Several K-12 education programs received small increases during House floor debate, largely bringing funding for these items in line with FY 2013 levels. These changes are shown in the table below.
Chapter 70 education aid received an increase of $5.3 million, the largest increase within K-12 education. Under the House plan, this extra funding would help further phase-in a reform planned through the FY 2007 budget that recalculates the amount of local revenue required of communities to contribute towards their foundation budgets. Specifically, for districts that are currently above their new target local contributions, the House plan would allow them to reduce their local spending by 15 percent of the amount they're above their target. Reducing required contributions often leads to greater Chapter 70 aid. Distributing extra funding this way disproportionately provides greater funding for wealthier communities, since they tend to be above their target contributions.
For more information on the 2007 reform plan, please see the MassBudget's 2006 paper Public School Funding in Massachusetts: Where We Are, What Has Changed, and Options Ahead.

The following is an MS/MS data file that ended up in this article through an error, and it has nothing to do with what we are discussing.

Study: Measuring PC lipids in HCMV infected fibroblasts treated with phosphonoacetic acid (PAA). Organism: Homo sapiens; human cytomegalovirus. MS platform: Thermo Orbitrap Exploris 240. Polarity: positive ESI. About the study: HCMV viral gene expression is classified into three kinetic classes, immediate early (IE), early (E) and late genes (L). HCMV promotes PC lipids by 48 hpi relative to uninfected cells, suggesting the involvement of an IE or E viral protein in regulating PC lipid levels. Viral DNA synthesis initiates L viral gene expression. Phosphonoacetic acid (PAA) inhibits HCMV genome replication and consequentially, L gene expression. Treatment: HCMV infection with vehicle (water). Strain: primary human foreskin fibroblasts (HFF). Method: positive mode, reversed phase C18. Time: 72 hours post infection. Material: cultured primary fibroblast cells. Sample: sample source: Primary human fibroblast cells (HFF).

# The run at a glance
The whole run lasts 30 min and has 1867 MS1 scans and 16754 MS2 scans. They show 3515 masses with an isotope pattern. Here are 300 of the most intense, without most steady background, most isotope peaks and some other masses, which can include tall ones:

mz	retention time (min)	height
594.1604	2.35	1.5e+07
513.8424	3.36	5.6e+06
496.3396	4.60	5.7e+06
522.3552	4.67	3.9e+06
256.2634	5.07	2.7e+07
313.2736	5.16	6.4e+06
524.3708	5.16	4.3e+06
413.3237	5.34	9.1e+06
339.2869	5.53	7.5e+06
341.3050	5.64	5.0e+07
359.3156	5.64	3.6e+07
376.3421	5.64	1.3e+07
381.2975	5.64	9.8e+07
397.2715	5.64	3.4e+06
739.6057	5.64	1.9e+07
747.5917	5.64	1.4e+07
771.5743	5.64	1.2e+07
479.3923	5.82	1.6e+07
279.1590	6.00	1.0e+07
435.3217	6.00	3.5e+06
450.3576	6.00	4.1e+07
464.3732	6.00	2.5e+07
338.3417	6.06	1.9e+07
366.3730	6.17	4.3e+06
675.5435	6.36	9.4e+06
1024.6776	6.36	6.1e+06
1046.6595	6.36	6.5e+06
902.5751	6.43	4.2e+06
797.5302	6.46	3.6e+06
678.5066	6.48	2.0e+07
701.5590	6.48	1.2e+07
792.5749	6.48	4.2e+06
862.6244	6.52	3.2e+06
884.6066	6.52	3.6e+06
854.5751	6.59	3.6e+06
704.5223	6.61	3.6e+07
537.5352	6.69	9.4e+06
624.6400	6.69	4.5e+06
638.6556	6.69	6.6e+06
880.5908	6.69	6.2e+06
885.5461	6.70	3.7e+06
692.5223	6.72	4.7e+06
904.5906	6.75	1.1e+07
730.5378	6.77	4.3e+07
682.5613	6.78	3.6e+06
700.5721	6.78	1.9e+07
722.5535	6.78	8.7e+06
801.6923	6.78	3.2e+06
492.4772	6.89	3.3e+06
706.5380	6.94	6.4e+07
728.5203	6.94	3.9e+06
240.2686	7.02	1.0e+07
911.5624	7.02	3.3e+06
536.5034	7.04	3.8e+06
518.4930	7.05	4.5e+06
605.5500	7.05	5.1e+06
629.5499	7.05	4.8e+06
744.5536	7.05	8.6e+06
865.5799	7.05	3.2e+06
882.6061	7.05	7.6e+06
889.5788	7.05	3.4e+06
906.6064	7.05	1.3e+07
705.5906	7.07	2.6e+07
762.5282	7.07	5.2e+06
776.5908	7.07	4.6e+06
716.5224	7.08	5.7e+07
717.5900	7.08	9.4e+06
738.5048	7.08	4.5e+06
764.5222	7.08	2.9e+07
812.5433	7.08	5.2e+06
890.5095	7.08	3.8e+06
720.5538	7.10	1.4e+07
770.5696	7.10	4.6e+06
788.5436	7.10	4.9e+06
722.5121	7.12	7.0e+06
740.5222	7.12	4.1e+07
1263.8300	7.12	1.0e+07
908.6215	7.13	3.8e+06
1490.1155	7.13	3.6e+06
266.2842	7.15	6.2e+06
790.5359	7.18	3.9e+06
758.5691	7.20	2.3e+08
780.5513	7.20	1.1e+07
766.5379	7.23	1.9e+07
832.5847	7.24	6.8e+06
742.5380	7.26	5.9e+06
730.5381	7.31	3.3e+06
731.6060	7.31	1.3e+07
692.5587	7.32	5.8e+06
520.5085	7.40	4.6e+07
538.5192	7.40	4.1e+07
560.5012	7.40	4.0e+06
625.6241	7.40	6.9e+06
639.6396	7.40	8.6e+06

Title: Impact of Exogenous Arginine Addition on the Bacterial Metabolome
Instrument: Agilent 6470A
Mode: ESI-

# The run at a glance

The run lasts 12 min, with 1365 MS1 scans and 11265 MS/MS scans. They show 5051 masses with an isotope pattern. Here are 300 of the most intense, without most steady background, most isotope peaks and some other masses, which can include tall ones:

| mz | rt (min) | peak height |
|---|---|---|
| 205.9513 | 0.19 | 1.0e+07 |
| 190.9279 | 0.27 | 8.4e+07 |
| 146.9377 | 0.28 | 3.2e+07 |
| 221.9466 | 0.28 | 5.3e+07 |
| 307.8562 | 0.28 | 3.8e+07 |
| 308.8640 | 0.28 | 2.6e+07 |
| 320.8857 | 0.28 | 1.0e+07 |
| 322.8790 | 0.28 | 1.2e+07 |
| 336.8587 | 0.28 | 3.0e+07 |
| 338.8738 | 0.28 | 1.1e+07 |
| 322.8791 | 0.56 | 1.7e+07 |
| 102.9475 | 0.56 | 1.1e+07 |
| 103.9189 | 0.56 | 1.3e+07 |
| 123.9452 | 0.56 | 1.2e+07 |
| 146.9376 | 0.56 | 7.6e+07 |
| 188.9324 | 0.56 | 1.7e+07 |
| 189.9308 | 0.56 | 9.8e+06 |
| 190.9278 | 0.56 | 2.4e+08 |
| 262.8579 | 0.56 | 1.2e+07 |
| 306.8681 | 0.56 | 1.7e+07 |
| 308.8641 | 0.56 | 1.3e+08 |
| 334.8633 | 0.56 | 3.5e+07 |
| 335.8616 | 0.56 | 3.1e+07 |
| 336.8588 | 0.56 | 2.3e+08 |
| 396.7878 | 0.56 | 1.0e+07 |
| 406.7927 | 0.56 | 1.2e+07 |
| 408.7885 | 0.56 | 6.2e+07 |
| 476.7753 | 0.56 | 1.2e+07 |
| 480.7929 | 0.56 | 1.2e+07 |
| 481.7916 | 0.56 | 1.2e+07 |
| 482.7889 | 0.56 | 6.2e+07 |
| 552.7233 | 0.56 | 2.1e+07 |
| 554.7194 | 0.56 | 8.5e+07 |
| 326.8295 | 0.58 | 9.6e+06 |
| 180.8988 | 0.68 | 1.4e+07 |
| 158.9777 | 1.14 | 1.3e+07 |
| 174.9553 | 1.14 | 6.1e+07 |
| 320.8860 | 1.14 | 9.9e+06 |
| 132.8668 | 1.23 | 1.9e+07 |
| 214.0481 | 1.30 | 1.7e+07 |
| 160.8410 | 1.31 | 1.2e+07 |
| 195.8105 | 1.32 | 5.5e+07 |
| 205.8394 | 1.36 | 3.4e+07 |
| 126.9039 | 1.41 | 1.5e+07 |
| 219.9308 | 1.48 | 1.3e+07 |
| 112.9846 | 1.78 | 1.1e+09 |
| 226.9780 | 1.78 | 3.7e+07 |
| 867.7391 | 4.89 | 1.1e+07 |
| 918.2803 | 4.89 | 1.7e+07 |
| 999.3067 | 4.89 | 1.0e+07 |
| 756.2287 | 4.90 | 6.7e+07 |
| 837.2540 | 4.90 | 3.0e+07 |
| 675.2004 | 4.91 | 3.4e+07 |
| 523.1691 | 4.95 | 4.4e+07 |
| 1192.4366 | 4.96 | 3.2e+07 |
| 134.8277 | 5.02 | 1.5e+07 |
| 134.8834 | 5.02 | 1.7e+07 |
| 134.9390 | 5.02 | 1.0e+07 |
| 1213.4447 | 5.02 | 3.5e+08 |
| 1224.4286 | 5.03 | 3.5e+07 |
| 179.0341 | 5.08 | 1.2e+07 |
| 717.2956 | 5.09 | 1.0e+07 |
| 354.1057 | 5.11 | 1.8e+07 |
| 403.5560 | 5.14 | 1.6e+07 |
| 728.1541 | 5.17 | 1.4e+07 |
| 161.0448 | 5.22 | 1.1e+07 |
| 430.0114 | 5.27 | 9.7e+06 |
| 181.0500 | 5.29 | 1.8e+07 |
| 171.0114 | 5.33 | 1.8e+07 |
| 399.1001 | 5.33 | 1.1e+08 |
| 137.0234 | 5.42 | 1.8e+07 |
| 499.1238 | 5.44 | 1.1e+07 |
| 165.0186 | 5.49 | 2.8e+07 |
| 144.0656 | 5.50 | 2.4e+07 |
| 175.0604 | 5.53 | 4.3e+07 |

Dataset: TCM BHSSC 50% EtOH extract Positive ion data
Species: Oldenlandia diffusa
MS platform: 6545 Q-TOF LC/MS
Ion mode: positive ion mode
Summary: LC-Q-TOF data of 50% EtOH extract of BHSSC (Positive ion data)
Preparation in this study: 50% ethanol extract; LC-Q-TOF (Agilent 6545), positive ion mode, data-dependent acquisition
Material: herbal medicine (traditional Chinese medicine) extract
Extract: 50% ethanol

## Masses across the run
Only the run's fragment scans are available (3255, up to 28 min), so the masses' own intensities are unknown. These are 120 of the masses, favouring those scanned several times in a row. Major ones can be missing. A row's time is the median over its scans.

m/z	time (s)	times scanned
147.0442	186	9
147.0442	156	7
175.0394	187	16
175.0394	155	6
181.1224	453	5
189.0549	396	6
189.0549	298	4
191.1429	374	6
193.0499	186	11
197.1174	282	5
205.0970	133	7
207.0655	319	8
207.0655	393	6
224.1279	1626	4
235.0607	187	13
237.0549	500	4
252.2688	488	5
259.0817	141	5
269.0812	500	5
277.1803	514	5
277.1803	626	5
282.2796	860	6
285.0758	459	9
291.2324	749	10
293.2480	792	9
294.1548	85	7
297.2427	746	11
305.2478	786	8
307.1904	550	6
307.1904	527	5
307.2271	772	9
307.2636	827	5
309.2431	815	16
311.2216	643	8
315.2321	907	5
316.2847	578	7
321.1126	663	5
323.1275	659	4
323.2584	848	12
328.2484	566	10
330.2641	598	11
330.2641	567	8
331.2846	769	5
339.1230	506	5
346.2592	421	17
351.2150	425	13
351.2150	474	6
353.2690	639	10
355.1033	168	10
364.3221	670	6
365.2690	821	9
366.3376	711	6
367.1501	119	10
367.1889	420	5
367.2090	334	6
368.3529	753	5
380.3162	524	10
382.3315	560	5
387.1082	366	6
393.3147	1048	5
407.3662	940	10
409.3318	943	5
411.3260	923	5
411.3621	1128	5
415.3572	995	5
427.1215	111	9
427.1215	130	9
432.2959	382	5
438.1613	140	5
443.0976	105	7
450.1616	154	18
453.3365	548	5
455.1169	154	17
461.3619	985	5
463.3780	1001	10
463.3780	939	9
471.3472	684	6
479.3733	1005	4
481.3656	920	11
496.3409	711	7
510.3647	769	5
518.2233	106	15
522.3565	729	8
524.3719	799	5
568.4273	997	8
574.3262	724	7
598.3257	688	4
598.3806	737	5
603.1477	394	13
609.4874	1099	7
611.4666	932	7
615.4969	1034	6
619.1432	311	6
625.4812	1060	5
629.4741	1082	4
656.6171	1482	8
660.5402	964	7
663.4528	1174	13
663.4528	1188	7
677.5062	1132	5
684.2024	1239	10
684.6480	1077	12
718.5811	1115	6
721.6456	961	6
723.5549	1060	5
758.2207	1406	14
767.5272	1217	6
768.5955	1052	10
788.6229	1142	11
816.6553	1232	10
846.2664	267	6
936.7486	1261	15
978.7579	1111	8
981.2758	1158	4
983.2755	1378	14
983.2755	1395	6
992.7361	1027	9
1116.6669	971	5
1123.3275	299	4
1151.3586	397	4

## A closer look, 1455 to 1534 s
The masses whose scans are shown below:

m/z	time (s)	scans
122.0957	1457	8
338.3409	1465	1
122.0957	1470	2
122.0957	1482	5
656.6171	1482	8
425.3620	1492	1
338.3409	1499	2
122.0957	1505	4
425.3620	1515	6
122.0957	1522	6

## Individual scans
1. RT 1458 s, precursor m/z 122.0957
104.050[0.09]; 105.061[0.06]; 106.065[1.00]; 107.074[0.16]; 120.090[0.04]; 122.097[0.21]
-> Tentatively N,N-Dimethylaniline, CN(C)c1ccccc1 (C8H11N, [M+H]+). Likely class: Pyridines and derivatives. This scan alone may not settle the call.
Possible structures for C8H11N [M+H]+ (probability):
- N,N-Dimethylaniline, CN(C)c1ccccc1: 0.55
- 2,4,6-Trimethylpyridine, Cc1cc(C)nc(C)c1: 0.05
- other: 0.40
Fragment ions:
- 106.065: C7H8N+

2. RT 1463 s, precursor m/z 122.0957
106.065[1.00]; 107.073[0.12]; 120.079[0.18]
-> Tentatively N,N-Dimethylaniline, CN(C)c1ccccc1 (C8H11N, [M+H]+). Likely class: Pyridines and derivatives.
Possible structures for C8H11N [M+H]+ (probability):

Two other school reimbursement programsthe Special Education Circuit Breaker and Regional Transportationwere amended by the full House and would now receive increases above FY 2013 levels.
In total, the House appropriated an additional $5.0 million to higher education over what was proposed in the initial HWM budget. The House budget would send an additional $3.0 million to the State Scholarship Fund, the state's primary financial aid fund for students. While an increase over both FY 2013 levels and the HWM proposal, the final House proposal for scholarships would still be less than half of the Governor's proposal, which would have increased the program by $112.0 million.